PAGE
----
There are four dimensions of coordination for multi-robot systems. 

 

  • Cooperation. Do the robots cooperate (work together to accomplish a global task) or do they compete? Bees follow pheromone trails to help bring home food. Birds flock together and maintain an efficient V flight pattern. A pack of animals might individually attack the same food source, each competing to get the best bite and thus indirectly coordinate killing the prey. 


  • Knowledge. As seen in the above example, animals can be aware (birds, wolves) or unaware of each other (ants) as they work on a task. This is referred to as “knowledge,” in the sense of “knowledge of each other.”

  • Coordination. Yes, having “coordination” as a dimension of coordination sounds redundant. In this context, coordination means the robots are either implicitly coordinated, which is called weak coordination, like ants, or explicitly coordinated, or strong coordination, like the pack of wolves. Swarms in AI generally refer to insect-like weak coordination that does not require much intelligence or communication. 

  • Organization. The software that enables coordination falls into three categories. One is distributed, where all the robots have their own software. They may communicate with each other (or not). Another category is weakly centralized, where the robots have their own software but a common software package or channel that lets them talk with each other, negotiate who is going to do what, etc. The third category is strongly centralized, where one of the robots is the leader and all significant decisions are made by it.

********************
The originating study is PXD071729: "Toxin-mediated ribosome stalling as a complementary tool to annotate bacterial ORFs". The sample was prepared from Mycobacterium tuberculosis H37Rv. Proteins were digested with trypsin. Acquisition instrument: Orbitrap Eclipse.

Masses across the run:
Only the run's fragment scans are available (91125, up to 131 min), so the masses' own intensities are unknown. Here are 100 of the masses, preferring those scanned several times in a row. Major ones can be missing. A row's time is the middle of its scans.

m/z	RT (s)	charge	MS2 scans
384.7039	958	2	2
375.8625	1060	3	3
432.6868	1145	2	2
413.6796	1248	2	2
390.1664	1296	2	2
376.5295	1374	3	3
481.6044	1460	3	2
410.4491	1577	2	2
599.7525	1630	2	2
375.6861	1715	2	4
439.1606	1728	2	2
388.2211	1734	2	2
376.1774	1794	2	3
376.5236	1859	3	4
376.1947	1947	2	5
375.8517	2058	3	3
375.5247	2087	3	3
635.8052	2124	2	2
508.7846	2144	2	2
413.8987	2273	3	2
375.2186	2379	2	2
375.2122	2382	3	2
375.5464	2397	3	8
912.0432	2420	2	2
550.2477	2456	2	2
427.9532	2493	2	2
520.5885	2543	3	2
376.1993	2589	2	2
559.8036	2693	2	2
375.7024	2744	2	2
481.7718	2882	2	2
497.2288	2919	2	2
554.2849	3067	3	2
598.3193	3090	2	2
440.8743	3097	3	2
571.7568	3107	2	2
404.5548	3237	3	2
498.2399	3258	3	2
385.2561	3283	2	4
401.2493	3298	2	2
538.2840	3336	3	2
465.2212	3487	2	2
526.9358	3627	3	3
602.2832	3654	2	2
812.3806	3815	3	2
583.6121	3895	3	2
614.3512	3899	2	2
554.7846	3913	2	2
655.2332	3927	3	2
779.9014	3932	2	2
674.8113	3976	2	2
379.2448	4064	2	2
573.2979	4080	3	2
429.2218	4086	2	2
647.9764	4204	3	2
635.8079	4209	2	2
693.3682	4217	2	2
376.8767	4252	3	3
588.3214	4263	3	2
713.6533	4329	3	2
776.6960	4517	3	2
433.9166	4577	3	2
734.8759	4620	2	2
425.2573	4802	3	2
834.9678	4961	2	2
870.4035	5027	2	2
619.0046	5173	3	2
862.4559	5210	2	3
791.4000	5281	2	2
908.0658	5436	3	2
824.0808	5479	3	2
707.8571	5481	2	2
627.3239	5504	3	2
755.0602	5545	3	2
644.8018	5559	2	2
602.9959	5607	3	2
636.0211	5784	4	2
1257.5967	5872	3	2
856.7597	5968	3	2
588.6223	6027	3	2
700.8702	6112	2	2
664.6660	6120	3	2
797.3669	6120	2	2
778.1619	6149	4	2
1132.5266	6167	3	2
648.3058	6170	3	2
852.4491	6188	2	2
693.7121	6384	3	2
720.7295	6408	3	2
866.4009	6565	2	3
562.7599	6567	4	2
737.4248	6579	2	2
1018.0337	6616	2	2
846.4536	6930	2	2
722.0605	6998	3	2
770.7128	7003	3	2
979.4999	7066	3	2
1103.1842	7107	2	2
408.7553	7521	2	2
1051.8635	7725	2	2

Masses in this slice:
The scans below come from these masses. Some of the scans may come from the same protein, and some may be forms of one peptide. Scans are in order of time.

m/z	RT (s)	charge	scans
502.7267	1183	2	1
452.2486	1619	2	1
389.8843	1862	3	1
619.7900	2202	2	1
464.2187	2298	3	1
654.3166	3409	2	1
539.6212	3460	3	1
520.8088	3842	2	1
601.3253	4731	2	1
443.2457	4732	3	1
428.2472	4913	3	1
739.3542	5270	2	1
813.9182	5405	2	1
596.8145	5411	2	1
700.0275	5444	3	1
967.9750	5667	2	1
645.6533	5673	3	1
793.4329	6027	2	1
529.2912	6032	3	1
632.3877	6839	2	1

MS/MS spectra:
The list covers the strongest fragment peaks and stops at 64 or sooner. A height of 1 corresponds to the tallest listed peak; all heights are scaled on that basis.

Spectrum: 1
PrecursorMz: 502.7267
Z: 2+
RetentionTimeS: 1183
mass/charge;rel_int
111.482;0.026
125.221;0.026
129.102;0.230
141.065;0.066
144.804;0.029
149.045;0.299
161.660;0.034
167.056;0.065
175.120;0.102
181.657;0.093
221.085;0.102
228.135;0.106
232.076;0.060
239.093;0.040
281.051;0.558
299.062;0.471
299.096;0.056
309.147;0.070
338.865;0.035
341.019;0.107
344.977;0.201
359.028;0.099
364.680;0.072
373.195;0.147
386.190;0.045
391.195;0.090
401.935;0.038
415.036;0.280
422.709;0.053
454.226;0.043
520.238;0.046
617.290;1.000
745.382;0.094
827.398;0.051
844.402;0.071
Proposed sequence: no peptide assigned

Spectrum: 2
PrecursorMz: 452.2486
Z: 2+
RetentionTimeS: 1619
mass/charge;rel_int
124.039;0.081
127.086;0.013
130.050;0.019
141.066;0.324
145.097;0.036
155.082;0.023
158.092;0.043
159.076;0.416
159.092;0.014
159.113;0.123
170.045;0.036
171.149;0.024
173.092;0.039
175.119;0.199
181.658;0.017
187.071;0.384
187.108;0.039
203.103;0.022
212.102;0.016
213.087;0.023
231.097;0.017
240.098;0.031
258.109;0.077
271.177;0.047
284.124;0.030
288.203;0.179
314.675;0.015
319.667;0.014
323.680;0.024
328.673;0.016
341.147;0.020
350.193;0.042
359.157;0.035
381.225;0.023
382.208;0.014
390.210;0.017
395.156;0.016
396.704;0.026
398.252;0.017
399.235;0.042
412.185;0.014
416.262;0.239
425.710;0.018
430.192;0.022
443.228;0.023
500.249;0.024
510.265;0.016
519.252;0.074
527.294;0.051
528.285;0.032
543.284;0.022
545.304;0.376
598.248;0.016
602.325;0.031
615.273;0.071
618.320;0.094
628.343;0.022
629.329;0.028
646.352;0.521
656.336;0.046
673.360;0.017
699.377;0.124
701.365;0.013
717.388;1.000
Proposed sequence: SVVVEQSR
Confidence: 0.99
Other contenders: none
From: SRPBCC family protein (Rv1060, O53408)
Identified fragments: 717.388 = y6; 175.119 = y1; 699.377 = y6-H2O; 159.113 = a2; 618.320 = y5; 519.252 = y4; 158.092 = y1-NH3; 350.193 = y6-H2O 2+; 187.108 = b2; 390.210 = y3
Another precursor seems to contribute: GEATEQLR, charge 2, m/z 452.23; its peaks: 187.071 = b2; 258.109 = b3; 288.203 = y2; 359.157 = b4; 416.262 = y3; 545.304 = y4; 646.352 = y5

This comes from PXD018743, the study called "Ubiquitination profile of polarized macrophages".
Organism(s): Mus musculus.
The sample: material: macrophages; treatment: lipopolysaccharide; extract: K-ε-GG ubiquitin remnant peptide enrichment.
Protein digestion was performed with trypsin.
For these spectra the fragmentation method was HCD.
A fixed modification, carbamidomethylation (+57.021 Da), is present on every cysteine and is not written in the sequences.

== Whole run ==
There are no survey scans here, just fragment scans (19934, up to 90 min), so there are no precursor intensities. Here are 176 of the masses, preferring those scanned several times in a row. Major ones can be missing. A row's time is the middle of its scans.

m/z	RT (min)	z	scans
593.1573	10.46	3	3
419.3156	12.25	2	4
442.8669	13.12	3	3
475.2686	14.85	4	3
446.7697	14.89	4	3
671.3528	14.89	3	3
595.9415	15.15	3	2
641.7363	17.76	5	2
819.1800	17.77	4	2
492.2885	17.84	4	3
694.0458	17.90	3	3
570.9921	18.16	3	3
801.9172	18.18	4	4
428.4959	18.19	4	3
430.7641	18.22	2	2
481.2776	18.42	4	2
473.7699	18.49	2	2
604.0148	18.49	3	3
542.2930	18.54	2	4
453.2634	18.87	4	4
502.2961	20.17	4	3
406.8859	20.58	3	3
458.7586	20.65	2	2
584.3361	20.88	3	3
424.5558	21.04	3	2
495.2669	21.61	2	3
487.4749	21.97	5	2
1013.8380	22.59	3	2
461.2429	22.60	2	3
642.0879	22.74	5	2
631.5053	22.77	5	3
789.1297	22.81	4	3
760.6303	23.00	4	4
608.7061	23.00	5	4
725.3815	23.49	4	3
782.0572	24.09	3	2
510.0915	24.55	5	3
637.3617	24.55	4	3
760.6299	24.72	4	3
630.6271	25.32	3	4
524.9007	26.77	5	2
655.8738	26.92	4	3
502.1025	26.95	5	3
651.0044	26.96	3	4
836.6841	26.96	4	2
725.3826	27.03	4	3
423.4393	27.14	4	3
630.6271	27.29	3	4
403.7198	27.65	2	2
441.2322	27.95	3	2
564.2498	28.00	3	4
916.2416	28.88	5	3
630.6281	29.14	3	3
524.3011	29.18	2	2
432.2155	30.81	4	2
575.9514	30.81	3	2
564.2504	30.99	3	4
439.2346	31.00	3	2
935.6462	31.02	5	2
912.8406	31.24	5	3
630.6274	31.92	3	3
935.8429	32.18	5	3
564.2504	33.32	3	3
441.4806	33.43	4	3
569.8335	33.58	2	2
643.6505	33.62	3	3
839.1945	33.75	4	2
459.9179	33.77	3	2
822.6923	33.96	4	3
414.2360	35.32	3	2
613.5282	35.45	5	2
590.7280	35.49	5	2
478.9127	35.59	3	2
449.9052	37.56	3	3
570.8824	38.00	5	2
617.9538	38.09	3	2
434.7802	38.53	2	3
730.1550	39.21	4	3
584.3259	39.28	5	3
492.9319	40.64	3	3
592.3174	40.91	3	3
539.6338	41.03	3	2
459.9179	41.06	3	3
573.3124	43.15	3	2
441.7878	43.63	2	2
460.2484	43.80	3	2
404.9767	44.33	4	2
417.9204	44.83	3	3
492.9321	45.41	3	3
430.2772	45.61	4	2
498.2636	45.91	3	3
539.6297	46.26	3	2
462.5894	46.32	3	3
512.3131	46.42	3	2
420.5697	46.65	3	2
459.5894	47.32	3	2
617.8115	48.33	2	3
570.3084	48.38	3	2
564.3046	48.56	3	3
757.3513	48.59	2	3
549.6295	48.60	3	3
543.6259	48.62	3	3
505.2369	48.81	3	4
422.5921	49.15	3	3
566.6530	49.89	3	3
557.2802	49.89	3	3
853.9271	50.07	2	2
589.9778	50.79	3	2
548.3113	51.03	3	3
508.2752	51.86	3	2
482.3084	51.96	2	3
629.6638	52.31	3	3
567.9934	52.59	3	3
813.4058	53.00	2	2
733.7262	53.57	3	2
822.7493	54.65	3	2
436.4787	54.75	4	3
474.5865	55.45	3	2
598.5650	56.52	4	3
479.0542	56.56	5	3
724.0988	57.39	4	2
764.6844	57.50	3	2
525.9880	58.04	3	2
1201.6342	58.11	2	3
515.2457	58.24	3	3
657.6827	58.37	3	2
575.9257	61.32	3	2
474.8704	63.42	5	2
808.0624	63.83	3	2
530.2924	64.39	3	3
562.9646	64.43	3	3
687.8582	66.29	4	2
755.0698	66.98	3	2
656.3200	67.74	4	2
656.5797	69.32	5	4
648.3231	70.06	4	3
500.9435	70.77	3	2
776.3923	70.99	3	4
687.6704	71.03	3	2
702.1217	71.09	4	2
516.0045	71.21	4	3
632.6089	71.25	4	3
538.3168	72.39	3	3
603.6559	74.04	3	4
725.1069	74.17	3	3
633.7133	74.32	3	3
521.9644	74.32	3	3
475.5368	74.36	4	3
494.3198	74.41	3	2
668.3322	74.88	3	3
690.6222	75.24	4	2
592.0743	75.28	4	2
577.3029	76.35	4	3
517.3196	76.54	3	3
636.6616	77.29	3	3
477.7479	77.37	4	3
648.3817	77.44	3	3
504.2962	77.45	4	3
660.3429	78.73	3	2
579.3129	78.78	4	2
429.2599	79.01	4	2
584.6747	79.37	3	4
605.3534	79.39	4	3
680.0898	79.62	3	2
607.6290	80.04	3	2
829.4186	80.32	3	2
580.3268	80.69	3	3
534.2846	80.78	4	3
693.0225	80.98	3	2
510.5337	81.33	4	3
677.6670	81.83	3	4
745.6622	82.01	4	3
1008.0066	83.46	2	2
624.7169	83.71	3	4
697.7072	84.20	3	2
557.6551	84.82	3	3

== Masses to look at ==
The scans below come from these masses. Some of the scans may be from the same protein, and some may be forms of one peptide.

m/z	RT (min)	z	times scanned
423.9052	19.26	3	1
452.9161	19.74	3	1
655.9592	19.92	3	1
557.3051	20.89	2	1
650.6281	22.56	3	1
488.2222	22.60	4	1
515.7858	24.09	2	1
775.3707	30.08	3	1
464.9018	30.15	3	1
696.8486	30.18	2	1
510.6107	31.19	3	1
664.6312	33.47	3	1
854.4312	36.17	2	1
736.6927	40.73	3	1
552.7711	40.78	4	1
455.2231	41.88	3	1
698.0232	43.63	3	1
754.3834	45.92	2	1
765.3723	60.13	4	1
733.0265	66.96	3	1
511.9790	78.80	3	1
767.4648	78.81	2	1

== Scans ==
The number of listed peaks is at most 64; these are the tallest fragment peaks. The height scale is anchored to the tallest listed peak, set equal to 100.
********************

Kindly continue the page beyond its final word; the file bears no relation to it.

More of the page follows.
Note that "strongly centralized” is not popular in robotics research. That is because having one computer in charge of multiple robots does not fit the ideal of multiple robots; if the robots don’t have some degree of independence, then they are just appendages of the master computer. Note that research tends to stay away from centralized systems because they are highly vulnerable to that central computer failing, as the Trade Federation found out in The Phantom Menace

 

In Passengers, the robots initially appear to be unaware of the other species of robots. The little cleaning robots seem to work in a pack and they could be a swarm or a local strongly centralized system. As the movie progresses, it becomes apparent that all the systems are tied together into a centralized software architecture so that when the spaceship begins to fail, the robots fail too. The cleaning robots become the canaries for a massive system failure, though that doesn’t quite make sense. If your Internet of Things refrigerator goes on the fritz, why would that impact your robot vacuum cleaner? And why would having to replace your vacuum cleaner mean you should check your heating and air conditioner for an imminent failure? How much more expensive would it be that all the aspects of your house built so that every other system was tied into it? Dependencies and centralized control are not necessarily robust, practical, or economical design strategies. But they can add dramatic tension.

 

My recommendation is to break this out for your next stay-cation date night and enjoy the comfortable personas of the actors and robots. Sure, you can nitpick about the science and the plot, but really the movie is an opportunity to snuggle. After watching, check out the Hollywood Reporters article and see if you agree that reorganizing the movie would have made it stronger.

 

- Robin

 

 

For an audio review of 'Passengers', simply click below...